Impaired driving continues to drive fatality rates during the Christmas and New Year's holiday period.
The National Safety Council provided its annual estimate, writing in a statement that 115 people will die in transportation accidents during Christmas travel and a possible 163 Americans over New Year's.
Lorraine Martin, NSC president and CEO, reminded American travelers to be cautious, saying "Making sure all holiday travelers arrive at their destinations safely should be at the top of our to-do lists. That means buckling up, slowing down, avoiding distractions and driving sober. Arriving alive is the best way to start a new year and a new decade."
The Christmas holiday period begins at 6 p.m. Tuesday, Dec. 24, and ends at 11:59 p.m. Wednesday, Dec. 25. The New Year’s holiday period begins at 6 p.m. Tuesday, Dec. 31, and ends at 11:59 p.m. Wednesday, Jan. 1.
According to the NSC, an additional 13,100 people may be seriously injured in crashes over the Christmas holiday period, while 18,600 may be seriously injured during New Year's.
Impaired driving continues to be a major crash factor during the holidays. During the 2018 ChristmasDay holiday period, 37% of fatal crashes involved alcohol; that rose to 39% for the New Year’s holiday period, according to the NSC.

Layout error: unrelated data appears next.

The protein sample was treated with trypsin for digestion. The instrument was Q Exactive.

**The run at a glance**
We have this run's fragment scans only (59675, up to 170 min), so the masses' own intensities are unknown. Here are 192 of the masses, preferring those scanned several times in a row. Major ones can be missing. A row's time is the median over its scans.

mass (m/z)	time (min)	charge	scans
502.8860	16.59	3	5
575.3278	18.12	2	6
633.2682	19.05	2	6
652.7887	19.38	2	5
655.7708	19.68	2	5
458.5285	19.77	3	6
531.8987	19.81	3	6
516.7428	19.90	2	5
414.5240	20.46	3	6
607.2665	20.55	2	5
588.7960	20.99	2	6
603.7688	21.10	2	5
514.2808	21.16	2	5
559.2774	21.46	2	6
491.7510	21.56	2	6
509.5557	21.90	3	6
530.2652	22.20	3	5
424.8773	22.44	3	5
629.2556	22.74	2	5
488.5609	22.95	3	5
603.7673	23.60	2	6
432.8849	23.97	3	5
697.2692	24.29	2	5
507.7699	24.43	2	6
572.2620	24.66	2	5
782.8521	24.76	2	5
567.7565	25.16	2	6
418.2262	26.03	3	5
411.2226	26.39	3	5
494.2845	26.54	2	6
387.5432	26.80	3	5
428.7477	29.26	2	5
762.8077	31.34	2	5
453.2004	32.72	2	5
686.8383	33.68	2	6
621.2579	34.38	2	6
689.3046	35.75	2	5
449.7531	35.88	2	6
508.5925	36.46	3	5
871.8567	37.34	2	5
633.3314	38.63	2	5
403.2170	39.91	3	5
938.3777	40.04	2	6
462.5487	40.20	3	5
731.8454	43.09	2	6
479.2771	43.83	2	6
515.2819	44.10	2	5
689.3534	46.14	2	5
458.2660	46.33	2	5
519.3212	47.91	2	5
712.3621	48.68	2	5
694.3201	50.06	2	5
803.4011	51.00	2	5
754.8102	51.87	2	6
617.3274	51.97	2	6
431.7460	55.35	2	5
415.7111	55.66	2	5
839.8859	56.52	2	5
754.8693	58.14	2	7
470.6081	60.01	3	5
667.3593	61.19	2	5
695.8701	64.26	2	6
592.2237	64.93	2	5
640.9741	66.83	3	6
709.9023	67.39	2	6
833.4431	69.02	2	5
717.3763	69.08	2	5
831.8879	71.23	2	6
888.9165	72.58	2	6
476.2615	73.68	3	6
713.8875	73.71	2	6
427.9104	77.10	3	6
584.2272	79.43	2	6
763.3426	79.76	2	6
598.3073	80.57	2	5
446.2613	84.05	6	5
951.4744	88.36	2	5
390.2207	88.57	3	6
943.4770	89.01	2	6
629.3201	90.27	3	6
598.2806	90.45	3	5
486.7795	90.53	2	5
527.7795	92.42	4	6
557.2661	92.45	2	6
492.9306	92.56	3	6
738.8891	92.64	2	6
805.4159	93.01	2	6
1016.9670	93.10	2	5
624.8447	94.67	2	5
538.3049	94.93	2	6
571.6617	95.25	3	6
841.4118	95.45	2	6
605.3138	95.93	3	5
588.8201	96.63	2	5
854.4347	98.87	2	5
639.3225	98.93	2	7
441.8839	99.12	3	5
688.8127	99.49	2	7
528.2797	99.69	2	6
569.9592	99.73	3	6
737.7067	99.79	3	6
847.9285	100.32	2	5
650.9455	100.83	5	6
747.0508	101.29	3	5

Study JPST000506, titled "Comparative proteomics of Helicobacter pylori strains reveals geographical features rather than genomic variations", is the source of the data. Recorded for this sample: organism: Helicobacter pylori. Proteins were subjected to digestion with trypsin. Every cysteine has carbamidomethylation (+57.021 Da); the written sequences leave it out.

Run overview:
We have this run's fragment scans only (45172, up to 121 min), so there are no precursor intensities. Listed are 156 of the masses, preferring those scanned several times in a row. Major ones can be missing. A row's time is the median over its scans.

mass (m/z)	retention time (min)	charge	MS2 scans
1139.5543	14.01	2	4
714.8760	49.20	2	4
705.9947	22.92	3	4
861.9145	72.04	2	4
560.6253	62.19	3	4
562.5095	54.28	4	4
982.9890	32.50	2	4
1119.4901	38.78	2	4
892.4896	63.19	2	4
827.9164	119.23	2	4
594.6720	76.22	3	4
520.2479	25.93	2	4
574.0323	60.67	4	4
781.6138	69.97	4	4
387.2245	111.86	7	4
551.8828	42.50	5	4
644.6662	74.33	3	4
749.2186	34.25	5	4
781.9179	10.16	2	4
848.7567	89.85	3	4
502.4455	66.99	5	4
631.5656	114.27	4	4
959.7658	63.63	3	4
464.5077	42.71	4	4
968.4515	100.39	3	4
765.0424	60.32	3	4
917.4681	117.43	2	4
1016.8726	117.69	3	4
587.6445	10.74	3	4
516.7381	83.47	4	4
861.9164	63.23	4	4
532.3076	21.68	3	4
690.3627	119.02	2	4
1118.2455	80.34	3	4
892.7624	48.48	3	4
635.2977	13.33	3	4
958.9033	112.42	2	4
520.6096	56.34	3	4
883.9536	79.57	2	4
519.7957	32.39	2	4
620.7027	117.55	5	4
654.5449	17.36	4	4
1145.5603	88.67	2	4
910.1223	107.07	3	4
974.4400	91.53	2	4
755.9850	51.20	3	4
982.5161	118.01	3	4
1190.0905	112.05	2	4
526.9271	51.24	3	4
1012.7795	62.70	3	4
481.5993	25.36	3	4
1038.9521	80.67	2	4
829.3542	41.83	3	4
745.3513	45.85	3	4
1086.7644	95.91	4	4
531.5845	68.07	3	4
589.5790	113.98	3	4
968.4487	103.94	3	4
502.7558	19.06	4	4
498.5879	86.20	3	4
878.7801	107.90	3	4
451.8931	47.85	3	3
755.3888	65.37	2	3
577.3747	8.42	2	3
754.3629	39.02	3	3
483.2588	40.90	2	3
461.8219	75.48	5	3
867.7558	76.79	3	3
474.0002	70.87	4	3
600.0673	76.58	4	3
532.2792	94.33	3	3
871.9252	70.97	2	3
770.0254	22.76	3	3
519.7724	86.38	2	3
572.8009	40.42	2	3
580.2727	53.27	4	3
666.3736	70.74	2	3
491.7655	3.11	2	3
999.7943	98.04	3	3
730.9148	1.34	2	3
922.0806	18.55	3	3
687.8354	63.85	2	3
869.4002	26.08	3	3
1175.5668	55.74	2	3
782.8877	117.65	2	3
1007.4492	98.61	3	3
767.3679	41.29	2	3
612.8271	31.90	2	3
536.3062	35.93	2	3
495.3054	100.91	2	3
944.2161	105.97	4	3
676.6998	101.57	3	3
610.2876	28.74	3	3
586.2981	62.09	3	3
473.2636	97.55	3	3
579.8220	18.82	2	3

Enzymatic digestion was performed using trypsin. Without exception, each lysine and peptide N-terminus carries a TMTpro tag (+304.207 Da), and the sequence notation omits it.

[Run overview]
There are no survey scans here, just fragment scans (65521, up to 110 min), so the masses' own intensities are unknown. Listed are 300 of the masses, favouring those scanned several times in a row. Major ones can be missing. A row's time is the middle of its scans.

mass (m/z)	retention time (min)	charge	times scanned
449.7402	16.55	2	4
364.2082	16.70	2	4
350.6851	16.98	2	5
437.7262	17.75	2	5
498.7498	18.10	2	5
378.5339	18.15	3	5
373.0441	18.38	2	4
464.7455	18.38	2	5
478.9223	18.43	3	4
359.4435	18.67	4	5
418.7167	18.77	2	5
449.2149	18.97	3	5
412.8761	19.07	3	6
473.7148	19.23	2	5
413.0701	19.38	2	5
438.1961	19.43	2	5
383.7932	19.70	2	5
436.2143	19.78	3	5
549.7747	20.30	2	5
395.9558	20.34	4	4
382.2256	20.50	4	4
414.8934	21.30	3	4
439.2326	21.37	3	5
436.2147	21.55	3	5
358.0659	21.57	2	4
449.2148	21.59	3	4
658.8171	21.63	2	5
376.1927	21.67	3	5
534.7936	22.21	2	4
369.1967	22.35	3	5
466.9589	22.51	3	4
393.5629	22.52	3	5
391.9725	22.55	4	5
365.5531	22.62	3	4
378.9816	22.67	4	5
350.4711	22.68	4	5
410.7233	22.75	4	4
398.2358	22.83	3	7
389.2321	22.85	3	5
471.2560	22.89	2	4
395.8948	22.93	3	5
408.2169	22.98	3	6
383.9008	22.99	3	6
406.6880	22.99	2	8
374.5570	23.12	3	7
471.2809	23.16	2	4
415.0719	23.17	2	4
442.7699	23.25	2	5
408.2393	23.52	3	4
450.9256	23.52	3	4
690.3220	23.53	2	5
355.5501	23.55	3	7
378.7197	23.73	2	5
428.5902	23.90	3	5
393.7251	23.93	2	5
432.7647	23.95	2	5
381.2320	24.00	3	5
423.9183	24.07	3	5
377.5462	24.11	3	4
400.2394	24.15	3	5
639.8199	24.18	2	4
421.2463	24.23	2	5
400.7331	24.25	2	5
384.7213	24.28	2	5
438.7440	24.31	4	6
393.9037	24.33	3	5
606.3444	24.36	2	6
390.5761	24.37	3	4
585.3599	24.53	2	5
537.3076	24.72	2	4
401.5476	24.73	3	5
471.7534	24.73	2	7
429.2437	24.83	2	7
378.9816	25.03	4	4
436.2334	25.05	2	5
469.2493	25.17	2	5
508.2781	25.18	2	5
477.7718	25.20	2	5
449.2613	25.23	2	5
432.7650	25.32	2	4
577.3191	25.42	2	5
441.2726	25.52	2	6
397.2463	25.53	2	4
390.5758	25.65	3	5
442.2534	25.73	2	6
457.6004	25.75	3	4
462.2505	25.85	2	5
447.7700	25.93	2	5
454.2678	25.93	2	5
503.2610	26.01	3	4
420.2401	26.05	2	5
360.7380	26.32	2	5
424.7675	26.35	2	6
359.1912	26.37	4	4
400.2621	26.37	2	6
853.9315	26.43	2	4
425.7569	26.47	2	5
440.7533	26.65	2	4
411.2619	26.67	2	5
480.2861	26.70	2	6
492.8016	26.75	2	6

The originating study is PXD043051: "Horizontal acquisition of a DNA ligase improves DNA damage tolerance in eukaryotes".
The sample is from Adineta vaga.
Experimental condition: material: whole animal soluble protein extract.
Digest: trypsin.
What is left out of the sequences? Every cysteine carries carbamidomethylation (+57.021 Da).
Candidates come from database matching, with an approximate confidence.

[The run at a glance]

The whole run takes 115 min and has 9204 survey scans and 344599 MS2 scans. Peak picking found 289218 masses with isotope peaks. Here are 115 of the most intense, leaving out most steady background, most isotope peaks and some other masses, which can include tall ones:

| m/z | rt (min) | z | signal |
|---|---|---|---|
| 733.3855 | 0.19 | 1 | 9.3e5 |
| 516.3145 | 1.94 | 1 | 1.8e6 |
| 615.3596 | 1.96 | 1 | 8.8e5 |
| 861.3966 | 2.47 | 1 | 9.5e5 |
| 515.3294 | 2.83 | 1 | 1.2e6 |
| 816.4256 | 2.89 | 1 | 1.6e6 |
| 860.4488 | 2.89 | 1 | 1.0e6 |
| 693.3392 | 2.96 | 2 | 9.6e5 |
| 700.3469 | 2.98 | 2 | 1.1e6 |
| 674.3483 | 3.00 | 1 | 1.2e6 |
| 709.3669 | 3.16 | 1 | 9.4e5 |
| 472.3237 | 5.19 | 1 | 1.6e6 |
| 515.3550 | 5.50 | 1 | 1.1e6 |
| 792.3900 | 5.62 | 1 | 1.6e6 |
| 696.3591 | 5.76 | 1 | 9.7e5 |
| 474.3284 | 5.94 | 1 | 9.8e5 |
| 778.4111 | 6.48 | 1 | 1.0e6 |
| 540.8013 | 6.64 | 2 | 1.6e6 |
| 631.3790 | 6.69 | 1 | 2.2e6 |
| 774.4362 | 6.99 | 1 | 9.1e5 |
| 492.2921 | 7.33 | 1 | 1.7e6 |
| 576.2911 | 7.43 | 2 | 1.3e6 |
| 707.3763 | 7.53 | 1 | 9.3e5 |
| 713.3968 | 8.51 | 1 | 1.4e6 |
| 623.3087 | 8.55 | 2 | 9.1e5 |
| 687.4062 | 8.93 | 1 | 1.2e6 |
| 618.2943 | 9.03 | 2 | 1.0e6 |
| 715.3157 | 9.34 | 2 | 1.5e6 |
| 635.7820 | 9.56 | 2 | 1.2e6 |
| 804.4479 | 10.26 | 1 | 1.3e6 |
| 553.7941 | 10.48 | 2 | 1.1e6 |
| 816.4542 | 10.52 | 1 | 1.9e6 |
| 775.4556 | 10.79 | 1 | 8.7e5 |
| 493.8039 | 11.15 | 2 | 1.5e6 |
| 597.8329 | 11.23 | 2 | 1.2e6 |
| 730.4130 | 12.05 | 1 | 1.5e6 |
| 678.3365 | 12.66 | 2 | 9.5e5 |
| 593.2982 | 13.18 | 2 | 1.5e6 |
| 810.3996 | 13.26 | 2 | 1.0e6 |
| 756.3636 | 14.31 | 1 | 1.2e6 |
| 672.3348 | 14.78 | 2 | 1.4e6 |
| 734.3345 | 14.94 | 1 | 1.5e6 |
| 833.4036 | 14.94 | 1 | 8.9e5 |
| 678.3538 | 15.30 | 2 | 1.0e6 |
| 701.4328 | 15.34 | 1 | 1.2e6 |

The organization credited seat belts for the lower injury and fatality count, stating that estimates would be "significantly higher" were it not for the motor vehicle safety feature.
The NSC recommends the following precautions for drivers:
- Designate a sober driver or arrange alternate transportation; impairment begins with the first drink
- Understand how drugs, including opioids, affect your ability to drive safely; visit nsc.org/rxpainkillers to learn more
- Avoid distracted driving, even hands-free
- Get plenty of sleep and take regular breaks to avoid fatigue
- Sign a New Driver Deal with teen drivers at DriveitHOME
- Learn about your vehicle’s safety systems and how to use them at MyCarDoesWhat.org
- Check your vehicle for recalls at ChecktoProtect.org